The ‘self-indulgence’ category

Money Diary of an Aging Gen-X Mom

September 3rd, 2018

Vanessa got me hooked on this weekly column from Refinery29 called “Money Diaries.” Each week, a random millennial journals her lifestyle and spending. It might be a marketing assistant in Illinois or a barista in New York City. You get an inside glimpse into how this person spends her money every day.

The twentysomething folks featured on “Money Diaries” are all scary good with their money — at least by my poor standards. Some of them are making bank in finance or tech jobs, and they’re already saving for retirement and donating a portion of their monthly income to meaningful charities. Others are living on breadcrumbs, yet somehow manage to be in the black every month. This is the point of “Money Diaries”: to illustrate how just about anyone with a decent head on their shoulders can be a wise spender.

I have no idea why this is even interesting to me. I am not a millennial — not technically, anyway — and certainly have better things to do with my time. But ever since I started reading “Money Diaries,” I’ve been joking with Vanessa about what my own submission might read like. Let’s just say that, even were I to fall into the correct age bracket, I probably wouldn’t qualify for a spotlight.

  • Wednesday 4:45 pm Didn’t feel like going downstairs to see if we have any paper clips, so just ordered more on Amazon.

  • Friday 7:20 pm Spent several minutes trying to decide whether $9 is too much for a pint of local organic strawberries that are about to turn. Get into philosophical discussion with myself about quality of life, and decide that $9 is a small price to pay for happiness.

  • Saturday 9:45 am At the farmers market, my favorite place on earth besides my own bed. Spend roughly $30 on breakfast for the entire family. $15 on lemonade. $40 on produce and craft items from local small farms and artisans. $10 on tomatoes and strawberries my kids steal from vendors when I’m not looking. Another $25 on lunch when we’re still there two hours later. Forget to log any of this on my budget because farmer’s market time is so special it’s exempt from reality.

  • Monday 7:50 am Can’t find the little plastic insert that goes into one of the girls’ plastic water bottles — which they have to take to school. The insert is clear, tiny, and totally nondescript, and absolutely has to be removed from the bottle every time you run it through the dishwasher. Sometimes I think kids’ stuff is designed to make moms insane. Order another one on Amazon — ”one touch.” I don’t even have time for a proper checkout this morning.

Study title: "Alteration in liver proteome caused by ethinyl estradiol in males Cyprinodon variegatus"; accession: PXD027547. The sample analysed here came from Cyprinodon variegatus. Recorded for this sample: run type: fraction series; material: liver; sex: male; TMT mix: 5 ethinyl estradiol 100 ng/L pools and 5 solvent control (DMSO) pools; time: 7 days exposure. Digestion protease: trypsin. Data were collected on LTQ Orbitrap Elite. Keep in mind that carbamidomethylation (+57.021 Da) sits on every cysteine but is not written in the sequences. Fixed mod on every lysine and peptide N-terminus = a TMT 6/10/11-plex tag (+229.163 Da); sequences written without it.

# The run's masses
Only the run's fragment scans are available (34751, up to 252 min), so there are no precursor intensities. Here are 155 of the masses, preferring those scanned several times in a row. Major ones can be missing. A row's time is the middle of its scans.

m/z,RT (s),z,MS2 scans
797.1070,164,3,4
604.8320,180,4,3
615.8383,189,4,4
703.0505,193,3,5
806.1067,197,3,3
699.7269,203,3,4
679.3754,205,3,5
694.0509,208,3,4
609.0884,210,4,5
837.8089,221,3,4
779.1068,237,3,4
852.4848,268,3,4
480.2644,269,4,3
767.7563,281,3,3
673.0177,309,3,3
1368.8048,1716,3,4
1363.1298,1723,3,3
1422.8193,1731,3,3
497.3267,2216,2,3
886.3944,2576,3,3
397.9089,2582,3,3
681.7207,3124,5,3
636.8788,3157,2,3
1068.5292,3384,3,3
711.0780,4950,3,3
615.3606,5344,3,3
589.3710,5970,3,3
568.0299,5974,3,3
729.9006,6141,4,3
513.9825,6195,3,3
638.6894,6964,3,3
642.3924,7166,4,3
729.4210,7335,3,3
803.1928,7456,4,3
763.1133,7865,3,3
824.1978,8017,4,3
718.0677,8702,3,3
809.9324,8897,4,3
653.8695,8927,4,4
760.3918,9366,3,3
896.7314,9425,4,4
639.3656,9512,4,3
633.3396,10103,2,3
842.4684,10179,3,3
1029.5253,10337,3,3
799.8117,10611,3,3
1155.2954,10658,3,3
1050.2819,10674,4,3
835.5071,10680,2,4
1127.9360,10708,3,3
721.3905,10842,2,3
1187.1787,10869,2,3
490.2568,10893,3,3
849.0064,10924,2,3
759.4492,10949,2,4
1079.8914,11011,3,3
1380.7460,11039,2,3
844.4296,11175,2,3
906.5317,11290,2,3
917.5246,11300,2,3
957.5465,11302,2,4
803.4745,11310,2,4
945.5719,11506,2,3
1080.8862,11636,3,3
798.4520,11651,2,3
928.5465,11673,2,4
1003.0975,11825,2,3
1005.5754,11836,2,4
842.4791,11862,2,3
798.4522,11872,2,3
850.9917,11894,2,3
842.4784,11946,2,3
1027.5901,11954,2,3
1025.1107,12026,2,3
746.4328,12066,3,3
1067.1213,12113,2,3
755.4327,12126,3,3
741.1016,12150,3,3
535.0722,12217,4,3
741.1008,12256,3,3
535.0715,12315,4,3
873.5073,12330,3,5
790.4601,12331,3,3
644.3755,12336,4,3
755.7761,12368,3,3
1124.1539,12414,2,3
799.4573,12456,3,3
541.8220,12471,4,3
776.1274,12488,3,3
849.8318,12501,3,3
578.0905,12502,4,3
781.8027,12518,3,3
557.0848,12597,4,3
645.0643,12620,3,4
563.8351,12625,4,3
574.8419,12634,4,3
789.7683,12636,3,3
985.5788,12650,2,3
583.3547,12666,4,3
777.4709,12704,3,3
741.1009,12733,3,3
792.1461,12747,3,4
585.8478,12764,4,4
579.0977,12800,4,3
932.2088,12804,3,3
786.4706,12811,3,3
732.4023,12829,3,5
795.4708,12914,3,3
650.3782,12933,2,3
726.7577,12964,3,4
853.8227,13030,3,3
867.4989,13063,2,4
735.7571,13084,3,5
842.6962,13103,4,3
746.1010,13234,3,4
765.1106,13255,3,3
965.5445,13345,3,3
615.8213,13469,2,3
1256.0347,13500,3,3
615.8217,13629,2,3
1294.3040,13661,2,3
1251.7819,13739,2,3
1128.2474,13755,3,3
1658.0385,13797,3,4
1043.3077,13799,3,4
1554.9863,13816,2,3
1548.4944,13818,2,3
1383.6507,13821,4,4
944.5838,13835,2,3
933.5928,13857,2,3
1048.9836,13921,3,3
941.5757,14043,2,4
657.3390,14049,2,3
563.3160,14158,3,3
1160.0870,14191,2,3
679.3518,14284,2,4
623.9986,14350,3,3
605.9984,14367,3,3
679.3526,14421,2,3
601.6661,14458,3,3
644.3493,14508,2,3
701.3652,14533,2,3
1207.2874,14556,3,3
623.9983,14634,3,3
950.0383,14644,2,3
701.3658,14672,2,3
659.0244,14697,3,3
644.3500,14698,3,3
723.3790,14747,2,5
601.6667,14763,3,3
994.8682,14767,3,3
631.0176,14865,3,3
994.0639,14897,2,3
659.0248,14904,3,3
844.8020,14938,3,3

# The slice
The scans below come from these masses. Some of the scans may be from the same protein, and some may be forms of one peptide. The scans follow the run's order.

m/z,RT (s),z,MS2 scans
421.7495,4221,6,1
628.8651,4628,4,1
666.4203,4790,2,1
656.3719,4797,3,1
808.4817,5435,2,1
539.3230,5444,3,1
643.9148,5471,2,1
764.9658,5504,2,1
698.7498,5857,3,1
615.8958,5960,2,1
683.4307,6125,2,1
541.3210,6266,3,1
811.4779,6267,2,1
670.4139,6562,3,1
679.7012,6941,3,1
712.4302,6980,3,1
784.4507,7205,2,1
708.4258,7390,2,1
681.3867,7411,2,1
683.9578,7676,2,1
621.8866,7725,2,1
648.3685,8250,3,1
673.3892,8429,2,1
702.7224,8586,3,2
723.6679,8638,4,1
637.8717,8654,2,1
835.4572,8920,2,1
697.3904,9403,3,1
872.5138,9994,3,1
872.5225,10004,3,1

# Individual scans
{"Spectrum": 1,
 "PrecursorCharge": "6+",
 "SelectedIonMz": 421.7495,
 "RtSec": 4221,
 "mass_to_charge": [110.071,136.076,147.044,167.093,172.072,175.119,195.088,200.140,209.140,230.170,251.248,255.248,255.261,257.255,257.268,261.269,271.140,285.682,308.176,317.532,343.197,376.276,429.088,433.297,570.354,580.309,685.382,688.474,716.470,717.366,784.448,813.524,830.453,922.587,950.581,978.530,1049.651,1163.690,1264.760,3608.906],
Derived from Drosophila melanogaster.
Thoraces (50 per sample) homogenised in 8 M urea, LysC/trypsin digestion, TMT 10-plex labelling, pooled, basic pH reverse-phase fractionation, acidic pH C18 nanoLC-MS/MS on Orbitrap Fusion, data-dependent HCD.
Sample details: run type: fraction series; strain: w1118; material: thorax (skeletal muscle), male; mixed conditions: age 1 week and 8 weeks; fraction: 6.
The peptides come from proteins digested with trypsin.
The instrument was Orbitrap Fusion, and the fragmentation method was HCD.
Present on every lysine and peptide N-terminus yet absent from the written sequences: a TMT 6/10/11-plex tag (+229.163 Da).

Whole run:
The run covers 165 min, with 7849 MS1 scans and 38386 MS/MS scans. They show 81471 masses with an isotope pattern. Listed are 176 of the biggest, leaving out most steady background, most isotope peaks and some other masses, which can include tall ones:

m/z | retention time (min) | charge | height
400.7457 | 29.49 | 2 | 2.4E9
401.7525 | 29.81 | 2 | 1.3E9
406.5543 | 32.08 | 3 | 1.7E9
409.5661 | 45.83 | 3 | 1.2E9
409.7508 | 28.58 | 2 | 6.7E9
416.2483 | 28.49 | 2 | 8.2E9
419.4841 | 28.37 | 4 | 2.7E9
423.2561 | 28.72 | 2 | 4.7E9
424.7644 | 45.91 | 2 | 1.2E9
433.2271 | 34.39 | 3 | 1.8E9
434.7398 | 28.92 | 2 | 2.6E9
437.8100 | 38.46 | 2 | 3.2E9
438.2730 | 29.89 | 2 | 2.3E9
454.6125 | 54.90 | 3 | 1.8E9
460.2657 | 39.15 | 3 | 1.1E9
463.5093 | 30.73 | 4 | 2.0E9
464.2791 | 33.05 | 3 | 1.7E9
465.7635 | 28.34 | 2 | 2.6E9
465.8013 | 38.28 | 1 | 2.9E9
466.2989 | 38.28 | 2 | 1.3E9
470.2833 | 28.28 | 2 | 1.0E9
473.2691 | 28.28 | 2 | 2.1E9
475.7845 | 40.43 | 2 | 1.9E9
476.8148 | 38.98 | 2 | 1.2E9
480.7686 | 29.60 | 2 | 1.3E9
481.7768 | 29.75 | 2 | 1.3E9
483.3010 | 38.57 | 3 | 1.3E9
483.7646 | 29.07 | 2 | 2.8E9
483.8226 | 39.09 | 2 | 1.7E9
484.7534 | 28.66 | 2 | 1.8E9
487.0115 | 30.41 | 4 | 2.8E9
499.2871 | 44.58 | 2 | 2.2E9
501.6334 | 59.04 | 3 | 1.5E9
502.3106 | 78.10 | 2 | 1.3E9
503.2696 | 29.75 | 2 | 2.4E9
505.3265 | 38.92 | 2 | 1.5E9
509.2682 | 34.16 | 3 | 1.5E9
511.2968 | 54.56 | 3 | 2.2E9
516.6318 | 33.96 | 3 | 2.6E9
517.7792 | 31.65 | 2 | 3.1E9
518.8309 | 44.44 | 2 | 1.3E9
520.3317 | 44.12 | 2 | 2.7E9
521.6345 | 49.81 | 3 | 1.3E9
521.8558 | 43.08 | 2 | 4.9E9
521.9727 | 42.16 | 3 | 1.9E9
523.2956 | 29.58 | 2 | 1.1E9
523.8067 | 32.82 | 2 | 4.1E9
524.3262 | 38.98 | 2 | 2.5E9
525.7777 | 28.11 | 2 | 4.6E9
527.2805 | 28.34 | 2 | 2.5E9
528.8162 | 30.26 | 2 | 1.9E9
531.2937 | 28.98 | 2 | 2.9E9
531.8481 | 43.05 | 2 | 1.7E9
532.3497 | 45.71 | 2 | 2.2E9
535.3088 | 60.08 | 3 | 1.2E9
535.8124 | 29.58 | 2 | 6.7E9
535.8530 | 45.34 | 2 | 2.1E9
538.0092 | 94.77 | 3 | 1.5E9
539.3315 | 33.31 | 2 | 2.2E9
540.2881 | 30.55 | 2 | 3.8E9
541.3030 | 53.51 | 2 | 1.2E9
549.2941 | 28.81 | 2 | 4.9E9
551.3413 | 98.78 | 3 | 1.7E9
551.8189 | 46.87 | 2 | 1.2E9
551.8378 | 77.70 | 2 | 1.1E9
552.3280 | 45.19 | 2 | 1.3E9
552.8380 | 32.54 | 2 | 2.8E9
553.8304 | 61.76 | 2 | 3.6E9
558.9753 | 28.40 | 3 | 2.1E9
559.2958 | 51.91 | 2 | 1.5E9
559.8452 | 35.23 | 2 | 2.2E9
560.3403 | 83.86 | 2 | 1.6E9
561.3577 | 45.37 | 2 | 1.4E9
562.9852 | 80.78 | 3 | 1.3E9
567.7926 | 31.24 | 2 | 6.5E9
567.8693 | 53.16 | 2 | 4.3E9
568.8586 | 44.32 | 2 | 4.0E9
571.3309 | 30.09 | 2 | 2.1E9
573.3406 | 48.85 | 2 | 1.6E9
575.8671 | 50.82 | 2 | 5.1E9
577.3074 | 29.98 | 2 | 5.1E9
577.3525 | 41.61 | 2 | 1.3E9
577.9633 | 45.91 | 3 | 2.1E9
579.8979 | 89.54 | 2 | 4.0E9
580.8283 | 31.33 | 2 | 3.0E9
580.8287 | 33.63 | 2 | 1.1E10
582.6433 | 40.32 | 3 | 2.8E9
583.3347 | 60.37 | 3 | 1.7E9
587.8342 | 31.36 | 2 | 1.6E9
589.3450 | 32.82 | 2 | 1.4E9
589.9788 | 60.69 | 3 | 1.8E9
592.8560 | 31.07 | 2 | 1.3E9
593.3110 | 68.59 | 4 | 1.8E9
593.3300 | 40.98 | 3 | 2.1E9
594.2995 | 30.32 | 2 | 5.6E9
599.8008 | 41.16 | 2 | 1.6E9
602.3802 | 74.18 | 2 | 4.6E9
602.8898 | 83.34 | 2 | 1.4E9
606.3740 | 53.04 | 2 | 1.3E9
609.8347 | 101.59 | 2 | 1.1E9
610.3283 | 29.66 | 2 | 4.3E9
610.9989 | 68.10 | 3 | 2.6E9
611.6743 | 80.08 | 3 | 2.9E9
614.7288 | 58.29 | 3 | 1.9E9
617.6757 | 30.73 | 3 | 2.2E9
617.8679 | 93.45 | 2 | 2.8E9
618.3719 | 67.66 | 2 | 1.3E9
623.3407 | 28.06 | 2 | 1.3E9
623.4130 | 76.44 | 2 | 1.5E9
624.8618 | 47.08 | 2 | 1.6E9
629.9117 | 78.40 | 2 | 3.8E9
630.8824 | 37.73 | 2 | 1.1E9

• Thursday 8:15 am Spent probably my 400th hour researching twin mattresses online. The girls outgrew their crib mattresses a very long time ago, but are still sleeping on them because I cannot make a decision to save my life. Every time I think I am ready to just settle for cheap IKEA mattresses, Casper and Leesa get back under my skin. Advertising works, people.*

    * In the time it took me to publish this post, I did actually buy mattresses, and was very happy with my choice (Zinus Memory Foam, if you’re interested). When it arrived, I carefully aired out the mattresses for a solid week in our guest room with the air circulating, forbidding anyone from touching them lest a mold spore should alight. I ordered brand new waterproof mattress covers and percale sheets. Got the beds set up, made the beds. It was glorious.

    Four days later, Phoebe wet her bed, and the waterproof pad didn’t help since she somehow managed to pee down the outside edge of her mattress between the mattress and the bed. As my husband says, having toddlers is about practicing non-attachment every day.

I do budget. I keep a strict log of everything we spend, and I scrutinize every expenditure. I’ve also been working hard this summer on getting our family finances together in terms of an “estate plan.” When we finally finished the details of our wills I said to Jon, “Our estate plan is almost finished,” to which he dryly replied, “Great, now we just need an estate.”

I suppose one of the reasons “Money Diaries” focuses on Millennials is because that demographic is still young enough to idealize their budgeting. Life gets more and more complicated. Money becomes just one factor in a daily life that’s imbued with complexity.

 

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